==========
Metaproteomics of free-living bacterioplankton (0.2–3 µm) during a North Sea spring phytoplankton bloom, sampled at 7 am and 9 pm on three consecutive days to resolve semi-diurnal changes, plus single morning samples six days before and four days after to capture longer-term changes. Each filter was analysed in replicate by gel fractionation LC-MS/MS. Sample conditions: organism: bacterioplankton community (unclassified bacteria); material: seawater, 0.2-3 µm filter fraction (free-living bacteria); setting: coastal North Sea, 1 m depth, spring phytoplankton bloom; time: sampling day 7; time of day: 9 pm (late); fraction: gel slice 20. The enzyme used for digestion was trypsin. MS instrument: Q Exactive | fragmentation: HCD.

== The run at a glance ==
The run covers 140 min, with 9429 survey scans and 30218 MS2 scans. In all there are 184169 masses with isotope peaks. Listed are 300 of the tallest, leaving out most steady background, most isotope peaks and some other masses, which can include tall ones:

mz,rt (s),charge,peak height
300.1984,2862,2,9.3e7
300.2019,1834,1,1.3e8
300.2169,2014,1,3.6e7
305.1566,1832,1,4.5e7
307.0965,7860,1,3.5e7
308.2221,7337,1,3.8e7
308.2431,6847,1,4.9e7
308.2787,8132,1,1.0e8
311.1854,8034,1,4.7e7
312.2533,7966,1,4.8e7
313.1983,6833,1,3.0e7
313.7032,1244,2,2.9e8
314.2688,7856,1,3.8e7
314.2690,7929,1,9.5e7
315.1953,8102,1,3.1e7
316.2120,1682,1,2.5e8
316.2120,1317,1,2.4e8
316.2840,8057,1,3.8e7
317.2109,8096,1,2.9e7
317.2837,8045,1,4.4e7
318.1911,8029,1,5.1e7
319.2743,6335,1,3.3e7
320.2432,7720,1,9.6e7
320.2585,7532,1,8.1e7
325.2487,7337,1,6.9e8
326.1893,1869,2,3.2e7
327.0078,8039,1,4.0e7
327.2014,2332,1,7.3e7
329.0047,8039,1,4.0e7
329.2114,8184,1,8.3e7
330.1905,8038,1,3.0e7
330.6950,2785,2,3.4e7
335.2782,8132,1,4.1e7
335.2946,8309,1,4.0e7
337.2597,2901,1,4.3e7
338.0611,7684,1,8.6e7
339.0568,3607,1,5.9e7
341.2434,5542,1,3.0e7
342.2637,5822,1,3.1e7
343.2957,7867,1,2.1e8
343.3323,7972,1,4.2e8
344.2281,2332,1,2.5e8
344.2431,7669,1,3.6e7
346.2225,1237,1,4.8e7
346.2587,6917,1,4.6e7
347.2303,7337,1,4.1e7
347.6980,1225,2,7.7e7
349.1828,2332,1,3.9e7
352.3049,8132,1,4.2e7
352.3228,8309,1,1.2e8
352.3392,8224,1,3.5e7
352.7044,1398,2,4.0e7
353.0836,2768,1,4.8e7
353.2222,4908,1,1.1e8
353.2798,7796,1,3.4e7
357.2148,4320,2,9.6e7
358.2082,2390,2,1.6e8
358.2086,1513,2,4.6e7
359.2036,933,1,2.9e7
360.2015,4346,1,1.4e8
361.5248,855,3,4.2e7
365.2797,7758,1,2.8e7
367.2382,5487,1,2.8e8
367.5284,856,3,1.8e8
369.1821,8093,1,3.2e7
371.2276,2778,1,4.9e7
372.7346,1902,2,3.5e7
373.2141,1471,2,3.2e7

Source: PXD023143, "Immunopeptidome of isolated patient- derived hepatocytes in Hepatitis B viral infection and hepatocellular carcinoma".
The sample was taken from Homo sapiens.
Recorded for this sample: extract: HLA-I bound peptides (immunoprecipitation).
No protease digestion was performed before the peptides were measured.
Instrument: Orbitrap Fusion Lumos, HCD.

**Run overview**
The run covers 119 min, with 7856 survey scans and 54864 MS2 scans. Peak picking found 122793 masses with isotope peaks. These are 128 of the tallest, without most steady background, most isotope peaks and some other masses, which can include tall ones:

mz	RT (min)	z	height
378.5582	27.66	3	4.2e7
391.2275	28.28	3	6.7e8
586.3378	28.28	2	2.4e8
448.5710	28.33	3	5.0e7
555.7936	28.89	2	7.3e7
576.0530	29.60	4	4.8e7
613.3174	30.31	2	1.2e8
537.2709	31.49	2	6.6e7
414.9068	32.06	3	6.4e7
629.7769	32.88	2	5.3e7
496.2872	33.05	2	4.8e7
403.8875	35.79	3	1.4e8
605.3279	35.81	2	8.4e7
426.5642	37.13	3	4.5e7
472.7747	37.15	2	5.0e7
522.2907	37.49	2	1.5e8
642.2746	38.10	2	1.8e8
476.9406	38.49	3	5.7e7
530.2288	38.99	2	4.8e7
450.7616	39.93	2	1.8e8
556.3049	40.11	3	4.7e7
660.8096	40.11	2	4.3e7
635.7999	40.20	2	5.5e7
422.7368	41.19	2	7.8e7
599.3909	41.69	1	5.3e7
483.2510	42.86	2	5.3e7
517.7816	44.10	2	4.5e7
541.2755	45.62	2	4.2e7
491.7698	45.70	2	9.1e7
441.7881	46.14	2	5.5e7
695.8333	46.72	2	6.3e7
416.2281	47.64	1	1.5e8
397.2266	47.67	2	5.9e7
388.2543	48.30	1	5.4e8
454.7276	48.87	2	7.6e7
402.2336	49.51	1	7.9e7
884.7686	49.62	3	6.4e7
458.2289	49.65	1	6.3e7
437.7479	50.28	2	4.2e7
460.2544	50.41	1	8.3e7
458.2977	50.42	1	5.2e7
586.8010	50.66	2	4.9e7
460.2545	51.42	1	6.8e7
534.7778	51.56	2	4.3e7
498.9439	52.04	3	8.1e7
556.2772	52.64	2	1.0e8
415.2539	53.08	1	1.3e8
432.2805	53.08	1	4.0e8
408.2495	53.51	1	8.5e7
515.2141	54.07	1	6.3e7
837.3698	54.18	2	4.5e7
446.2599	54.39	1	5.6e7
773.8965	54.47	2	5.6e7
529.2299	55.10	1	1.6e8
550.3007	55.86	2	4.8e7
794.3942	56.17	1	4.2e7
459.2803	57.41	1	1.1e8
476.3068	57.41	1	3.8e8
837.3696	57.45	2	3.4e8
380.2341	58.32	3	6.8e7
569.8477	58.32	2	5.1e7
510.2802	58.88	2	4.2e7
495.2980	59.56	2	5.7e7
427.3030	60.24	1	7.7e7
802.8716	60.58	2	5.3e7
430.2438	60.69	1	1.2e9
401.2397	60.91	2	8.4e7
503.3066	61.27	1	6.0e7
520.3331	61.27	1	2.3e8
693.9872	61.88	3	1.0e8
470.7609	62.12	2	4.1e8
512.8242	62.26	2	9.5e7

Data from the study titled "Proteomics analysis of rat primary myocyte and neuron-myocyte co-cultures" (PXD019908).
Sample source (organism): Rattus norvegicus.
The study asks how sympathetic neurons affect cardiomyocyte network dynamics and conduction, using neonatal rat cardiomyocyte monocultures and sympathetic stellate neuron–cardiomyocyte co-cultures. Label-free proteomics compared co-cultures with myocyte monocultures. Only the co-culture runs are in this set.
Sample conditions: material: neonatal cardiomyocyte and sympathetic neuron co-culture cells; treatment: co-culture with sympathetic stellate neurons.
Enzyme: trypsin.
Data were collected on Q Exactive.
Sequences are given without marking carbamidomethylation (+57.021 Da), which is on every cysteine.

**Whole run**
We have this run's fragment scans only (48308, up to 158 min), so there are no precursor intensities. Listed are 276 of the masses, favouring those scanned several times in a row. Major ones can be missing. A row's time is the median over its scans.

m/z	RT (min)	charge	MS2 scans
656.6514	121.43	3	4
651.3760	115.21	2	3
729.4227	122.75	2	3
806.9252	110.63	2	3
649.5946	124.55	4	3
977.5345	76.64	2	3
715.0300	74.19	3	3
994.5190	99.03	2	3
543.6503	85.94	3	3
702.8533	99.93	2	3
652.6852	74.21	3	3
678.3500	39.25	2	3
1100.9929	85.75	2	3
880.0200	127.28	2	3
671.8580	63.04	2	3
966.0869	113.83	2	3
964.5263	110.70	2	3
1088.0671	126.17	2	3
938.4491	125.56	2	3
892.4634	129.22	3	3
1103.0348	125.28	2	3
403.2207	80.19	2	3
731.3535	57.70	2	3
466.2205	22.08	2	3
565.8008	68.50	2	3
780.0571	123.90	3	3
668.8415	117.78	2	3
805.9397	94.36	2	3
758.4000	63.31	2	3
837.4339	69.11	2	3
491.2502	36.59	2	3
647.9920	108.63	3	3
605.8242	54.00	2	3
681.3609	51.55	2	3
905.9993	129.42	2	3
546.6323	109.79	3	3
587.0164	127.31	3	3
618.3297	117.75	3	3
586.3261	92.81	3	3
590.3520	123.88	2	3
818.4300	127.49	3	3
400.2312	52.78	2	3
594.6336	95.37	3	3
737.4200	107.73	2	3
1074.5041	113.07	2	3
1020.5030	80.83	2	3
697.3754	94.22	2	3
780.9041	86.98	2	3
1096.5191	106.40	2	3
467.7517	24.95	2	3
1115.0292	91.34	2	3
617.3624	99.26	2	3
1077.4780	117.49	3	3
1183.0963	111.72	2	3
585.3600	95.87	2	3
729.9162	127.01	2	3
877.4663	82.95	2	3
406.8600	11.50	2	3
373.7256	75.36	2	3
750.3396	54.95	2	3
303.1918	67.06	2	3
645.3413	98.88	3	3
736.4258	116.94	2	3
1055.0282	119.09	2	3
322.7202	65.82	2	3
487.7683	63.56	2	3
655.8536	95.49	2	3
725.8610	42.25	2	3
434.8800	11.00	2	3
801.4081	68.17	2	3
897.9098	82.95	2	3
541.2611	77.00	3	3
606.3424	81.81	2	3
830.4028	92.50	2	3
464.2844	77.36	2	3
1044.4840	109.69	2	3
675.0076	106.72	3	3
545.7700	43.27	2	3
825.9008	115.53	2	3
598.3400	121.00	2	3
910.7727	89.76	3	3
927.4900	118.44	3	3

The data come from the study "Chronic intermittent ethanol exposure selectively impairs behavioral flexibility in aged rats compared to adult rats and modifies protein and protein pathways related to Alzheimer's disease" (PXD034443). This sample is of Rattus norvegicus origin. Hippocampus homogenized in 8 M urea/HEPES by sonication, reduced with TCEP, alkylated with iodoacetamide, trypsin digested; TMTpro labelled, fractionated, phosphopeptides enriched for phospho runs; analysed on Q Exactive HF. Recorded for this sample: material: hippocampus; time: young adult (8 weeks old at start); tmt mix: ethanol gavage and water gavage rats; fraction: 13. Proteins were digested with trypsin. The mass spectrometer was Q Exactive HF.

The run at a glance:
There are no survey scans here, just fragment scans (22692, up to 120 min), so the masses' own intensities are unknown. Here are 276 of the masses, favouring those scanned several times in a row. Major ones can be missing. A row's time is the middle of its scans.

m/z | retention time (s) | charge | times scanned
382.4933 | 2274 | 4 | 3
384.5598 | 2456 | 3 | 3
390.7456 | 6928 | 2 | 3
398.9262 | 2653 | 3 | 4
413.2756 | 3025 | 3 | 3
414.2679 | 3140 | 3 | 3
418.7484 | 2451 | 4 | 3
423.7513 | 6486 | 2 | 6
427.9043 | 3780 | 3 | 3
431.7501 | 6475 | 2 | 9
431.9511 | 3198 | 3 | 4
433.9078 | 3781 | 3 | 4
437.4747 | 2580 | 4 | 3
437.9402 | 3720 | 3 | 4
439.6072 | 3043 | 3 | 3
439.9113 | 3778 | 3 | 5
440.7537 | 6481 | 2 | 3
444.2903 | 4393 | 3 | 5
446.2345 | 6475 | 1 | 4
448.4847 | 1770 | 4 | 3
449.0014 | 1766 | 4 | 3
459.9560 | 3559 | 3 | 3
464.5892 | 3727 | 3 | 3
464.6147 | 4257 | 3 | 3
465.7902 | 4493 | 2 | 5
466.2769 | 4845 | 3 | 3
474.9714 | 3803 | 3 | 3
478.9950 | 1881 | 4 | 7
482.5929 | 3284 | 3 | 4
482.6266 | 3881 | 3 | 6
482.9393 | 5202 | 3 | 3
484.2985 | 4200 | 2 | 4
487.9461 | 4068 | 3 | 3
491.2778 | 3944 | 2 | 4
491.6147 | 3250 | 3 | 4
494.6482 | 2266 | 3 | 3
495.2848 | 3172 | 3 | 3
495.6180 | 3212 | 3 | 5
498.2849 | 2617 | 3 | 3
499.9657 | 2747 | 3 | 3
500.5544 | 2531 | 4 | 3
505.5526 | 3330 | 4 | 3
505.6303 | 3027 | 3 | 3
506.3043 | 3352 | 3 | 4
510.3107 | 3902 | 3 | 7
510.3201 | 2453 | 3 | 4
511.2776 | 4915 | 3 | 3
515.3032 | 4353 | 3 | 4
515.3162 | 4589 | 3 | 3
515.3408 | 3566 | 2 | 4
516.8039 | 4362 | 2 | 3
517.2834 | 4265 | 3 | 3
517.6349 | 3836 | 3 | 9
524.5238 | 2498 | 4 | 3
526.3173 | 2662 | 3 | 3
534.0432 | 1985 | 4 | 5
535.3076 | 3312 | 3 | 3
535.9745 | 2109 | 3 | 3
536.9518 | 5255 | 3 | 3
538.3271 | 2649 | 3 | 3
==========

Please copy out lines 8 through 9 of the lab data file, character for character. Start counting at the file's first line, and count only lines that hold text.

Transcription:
305.1566,1832,1,4.5e7
307.0965,7860,1,3.5e7